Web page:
The Surprising Science Behind Your Child’s Development

Blog_Toddler Brain interview

What if we are raising our children to succeed in a world that no longer exists?

That is the forward-thinking question pediatrician Laura A. Jana, M.D., asks in her new book, The Toddler Brain. Over a cup of coffee, I interviewed her about why she felt compelled to write this new book.

I met Dr. Jana 10 years ago when we were looking for childcare for our oldest son. At that time, she owned Primrose School of Legacy, a childcare franchise of Primrose Schools.

We were intrigued that a high-level, academic pediatrician would decide to operate a childcare center. After meeting Dr. Jana and learning more about her, it was easy to see why. She was passionate about children and investing in early childhood to encompass the whole child (health, safety, nutrition, education, social and emotional skills).

And what better way to impact a child’s life trajectory than in a childcare center where children are the captive audience?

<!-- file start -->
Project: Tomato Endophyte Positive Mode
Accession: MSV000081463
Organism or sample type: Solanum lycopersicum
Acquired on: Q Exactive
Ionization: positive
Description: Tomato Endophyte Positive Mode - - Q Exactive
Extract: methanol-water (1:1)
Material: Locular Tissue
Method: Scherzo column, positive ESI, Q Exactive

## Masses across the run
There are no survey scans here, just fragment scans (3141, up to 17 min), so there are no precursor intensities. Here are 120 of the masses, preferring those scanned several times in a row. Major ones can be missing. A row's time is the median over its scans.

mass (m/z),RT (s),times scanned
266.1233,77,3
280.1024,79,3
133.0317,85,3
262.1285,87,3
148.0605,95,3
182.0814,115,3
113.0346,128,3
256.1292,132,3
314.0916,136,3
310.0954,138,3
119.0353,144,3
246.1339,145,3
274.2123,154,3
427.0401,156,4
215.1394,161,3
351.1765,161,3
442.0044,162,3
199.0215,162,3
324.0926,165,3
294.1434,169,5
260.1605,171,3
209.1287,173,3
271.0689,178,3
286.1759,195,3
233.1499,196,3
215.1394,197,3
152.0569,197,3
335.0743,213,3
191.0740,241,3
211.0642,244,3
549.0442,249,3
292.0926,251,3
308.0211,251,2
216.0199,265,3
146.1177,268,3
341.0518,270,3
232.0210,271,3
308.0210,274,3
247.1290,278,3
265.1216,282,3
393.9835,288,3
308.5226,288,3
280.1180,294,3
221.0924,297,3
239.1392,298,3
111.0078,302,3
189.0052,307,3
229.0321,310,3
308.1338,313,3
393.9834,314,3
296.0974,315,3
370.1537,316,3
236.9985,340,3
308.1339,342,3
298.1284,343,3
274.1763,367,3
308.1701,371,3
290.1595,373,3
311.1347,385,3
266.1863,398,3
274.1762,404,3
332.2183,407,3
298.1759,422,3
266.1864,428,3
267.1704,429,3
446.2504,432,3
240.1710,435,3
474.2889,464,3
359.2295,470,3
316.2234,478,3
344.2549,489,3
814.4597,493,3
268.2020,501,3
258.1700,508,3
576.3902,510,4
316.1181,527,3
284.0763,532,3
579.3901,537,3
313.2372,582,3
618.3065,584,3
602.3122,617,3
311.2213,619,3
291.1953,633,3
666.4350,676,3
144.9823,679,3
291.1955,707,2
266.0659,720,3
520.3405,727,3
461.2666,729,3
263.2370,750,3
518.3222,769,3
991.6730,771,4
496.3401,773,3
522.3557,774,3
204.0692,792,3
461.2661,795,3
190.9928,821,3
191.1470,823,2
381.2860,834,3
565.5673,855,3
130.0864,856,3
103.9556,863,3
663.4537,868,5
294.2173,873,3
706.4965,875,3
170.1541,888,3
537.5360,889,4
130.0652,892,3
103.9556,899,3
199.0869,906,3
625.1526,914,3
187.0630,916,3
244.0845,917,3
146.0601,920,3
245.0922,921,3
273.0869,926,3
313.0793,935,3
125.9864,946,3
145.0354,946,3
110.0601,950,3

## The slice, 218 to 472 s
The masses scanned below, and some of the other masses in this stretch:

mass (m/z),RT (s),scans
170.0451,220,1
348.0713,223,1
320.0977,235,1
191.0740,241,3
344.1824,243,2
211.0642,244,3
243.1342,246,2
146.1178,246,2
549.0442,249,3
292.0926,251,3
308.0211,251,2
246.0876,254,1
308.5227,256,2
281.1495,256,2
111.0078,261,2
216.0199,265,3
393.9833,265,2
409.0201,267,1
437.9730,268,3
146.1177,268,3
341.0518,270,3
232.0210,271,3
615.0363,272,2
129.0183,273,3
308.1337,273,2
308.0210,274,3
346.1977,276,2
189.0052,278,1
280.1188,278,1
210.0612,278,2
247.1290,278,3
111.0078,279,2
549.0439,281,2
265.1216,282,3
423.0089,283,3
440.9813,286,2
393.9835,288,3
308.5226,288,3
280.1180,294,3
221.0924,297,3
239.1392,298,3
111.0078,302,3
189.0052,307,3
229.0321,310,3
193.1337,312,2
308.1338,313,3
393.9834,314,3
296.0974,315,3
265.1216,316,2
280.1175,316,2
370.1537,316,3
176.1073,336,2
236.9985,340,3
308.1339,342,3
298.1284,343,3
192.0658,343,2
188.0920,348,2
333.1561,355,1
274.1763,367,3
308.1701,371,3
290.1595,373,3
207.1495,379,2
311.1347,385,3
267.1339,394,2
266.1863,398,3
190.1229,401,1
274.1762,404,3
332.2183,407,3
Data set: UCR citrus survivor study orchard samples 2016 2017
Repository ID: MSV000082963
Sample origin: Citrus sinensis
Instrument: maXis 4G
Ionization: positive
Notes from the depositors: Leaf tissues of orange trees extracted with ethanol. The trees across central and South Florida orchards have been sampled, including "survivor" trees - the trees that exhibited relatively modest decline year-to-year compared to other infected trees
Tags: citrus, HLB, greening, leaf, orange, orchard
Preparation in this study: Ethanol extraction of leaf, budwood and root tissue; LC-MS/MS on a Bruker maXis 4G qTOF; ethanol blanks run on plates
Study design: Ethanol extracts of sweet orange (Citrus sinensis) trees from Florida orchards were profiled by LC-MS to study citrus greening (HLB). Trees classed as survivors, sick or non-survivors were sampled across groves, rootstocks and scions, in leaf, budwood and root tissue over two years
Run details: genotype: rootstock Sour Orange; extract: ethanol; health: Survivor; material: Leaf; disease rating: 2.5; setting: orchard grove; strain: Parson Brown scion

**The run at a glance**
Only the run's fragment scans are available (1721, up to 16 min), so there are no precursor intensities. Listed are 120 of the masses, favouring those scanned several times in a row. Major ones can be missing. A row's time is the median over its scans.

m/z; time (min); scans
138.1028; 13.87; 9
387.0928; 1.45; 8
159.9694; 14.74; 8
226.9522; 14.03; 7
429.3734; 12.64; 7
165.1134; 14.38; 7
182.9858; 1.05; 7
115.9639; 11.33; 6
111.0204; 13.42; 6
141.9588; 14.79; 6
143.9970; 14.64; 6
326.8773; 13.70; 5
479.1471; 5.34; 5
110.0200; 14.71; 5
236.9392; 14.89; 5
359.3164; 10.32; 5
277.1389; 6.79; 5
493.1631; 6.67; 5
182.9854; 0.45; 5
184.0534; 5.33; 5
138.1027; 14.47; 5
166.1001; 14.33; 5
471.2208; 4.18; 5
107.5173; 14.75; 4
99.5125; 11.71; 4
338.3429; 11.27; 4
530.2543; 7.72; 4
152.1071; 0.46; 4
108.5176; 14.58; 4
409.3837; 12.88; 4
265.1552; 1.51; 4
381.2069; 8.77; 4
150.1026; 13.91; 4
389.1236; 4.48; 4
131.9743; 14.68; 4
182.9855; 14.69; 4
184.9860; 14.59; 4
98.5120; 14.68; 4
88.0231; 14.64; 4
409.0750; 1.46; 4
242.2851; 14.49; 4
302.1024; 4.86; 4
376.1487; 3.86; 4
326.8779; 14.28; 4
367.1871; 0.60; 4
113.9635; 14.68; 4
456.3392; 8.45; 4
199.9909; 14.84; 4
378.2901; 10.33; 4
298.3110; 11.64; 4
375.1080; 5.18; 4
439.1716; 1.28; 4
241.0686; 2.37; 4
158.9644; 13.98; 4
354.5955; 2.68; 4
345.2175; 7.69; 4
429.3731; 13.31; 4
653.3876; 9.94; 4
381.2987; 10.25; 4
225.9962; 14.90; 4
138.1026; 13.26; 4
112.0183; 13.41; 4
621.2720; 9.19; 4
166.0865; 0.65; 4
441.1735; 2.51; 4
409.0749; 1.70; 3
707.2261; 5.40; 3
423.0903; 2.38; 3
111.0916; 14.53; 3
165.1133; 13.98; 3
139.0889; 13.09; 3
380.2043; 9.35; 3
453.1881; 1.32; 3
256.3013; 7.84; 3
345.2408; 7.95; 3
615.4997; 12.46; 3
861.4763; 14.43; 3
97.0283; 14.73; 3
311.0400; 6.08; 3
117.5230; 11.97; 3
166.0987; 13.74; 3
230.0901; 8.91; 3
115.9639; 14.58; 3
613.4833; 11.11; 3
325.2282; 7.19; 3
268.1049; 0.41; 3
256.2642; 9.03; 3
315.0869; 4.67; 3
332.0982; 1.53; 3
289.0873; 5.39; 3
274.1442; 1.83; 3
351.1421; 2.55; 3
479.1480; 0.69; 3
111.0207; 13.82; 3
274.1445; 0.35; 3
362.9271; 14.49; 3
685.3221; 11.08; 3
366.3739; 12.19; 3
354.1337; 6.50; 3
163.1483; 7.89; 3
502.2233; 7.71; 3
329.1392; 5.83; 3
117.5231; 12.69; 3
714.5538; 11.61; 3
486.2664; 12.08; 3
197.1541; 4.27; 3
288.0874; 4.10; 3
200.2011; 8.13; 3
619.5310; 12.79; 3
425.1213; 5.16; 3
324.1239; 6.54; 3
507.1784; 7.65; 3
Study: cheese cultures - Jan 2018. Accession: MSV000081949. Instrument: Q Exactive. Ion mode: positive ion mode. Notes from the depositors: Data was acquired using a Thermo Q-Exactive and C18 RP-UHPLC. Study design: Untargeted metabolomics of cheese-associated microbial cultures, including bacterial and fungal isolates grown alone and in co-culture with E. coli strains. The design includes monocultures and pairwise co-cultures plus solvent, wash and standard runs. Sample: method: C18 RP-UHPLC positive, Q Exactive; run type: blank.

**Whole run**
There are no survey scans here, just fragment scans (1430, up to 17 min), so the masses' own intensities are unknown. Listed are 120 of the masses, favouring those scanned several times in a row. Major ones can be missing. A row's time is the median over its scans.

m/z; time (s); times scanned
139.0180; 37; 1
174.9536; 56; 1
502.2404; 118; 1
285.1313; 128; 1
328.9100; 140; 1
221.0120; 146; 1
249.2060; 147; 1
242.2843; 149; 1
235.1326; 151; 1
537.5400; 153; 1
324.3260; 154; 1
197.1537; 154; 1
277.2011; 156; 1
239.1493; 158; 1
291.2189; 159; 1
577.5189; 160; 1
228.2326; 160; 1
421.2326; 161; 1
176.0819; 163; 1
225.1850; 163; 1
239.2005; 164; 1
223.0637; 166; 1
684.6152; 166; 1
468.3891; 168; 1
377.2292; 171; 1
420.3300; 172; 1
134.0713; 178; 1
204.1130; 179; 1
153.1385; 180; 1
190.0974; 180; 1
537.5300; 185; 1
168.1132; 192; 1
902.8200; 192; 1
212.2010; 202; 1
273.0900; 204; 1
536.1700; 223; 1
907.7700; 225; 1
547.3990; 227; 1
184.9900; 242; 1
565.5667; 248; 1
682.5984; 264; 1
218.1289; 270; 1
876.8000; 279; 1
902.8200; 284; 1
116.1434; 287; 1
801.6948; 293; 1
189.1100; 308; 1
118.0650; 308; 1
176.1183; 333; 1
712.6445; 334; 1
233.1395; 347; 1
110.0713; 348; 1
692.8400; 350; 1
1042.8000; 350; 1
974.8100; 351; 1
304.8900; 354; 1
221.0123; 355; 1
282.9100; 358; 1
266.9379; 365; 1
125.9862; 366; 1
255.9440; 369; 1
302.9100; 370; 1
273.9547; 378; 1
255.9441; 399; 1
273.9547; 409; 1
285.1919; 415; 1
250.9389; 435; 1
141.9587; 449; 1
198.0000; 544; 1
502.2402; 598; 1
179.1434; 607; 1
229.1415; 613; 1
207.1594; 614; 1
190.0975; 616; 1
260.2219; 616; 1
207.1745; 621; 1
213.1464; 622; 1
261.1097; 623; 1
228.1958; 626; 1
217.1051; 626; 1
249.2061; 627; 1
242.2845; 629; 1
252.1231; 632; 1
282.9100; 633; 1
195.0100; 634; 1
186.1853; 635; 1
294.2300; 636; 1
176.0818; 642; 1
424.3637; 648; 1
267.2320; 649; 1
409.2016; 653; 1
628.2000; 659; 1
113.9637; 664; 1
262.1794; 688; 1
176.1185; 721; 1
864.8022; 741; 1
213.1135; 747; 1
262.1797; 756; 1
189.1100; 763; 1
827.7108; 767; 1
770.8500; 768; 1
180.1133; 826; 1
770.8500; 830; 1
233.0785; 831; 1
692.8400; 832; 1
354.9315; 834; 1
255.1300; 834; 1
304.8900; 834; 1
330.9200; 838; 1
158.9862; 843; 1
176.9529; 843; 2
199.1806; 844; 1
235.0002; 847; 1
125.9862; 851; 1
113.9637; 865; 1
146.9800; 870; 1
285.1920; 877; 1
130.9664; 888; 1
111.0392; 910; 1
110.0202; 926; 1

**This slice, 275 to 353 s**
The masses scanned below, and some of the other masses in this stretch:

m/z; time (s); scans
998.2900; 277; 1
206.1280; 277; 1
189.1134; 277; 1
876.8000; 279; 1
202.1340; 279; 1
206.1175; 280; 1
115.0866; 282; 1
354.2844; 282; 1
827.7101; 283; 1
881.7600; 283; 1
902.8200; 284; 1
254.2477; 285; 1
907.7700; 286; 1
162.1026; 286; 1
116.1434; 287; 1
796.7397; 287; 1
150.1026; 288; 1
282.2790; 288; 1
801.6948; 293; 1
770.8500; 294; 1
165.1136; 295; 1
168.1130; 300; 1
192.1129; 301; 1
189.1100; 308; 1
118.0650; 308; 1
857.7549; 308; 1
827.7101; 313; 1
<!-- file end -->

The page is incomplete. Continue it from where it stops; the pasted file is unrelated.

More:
Jana’s experience with hundreds of families at Primrose, raising her own three children, attending innovation conferences, TED talks, talking with business leaders, authoring other parenting books, consulting, her role as a pediatrician (the list could go on) has given her unique insight into how our rapidly changing world might impact our children.

Everywhere she went everyone seemed to be talking about the same thing. Jana could go to a business summit and hear about the skills the workforce doesn’t have today. Or go to a TED conference and hear the direction the world is moving in. Everyone was talking about these skills and acknowledging that soft, non-cognitive, ‘other’ skills are IMPORTANT!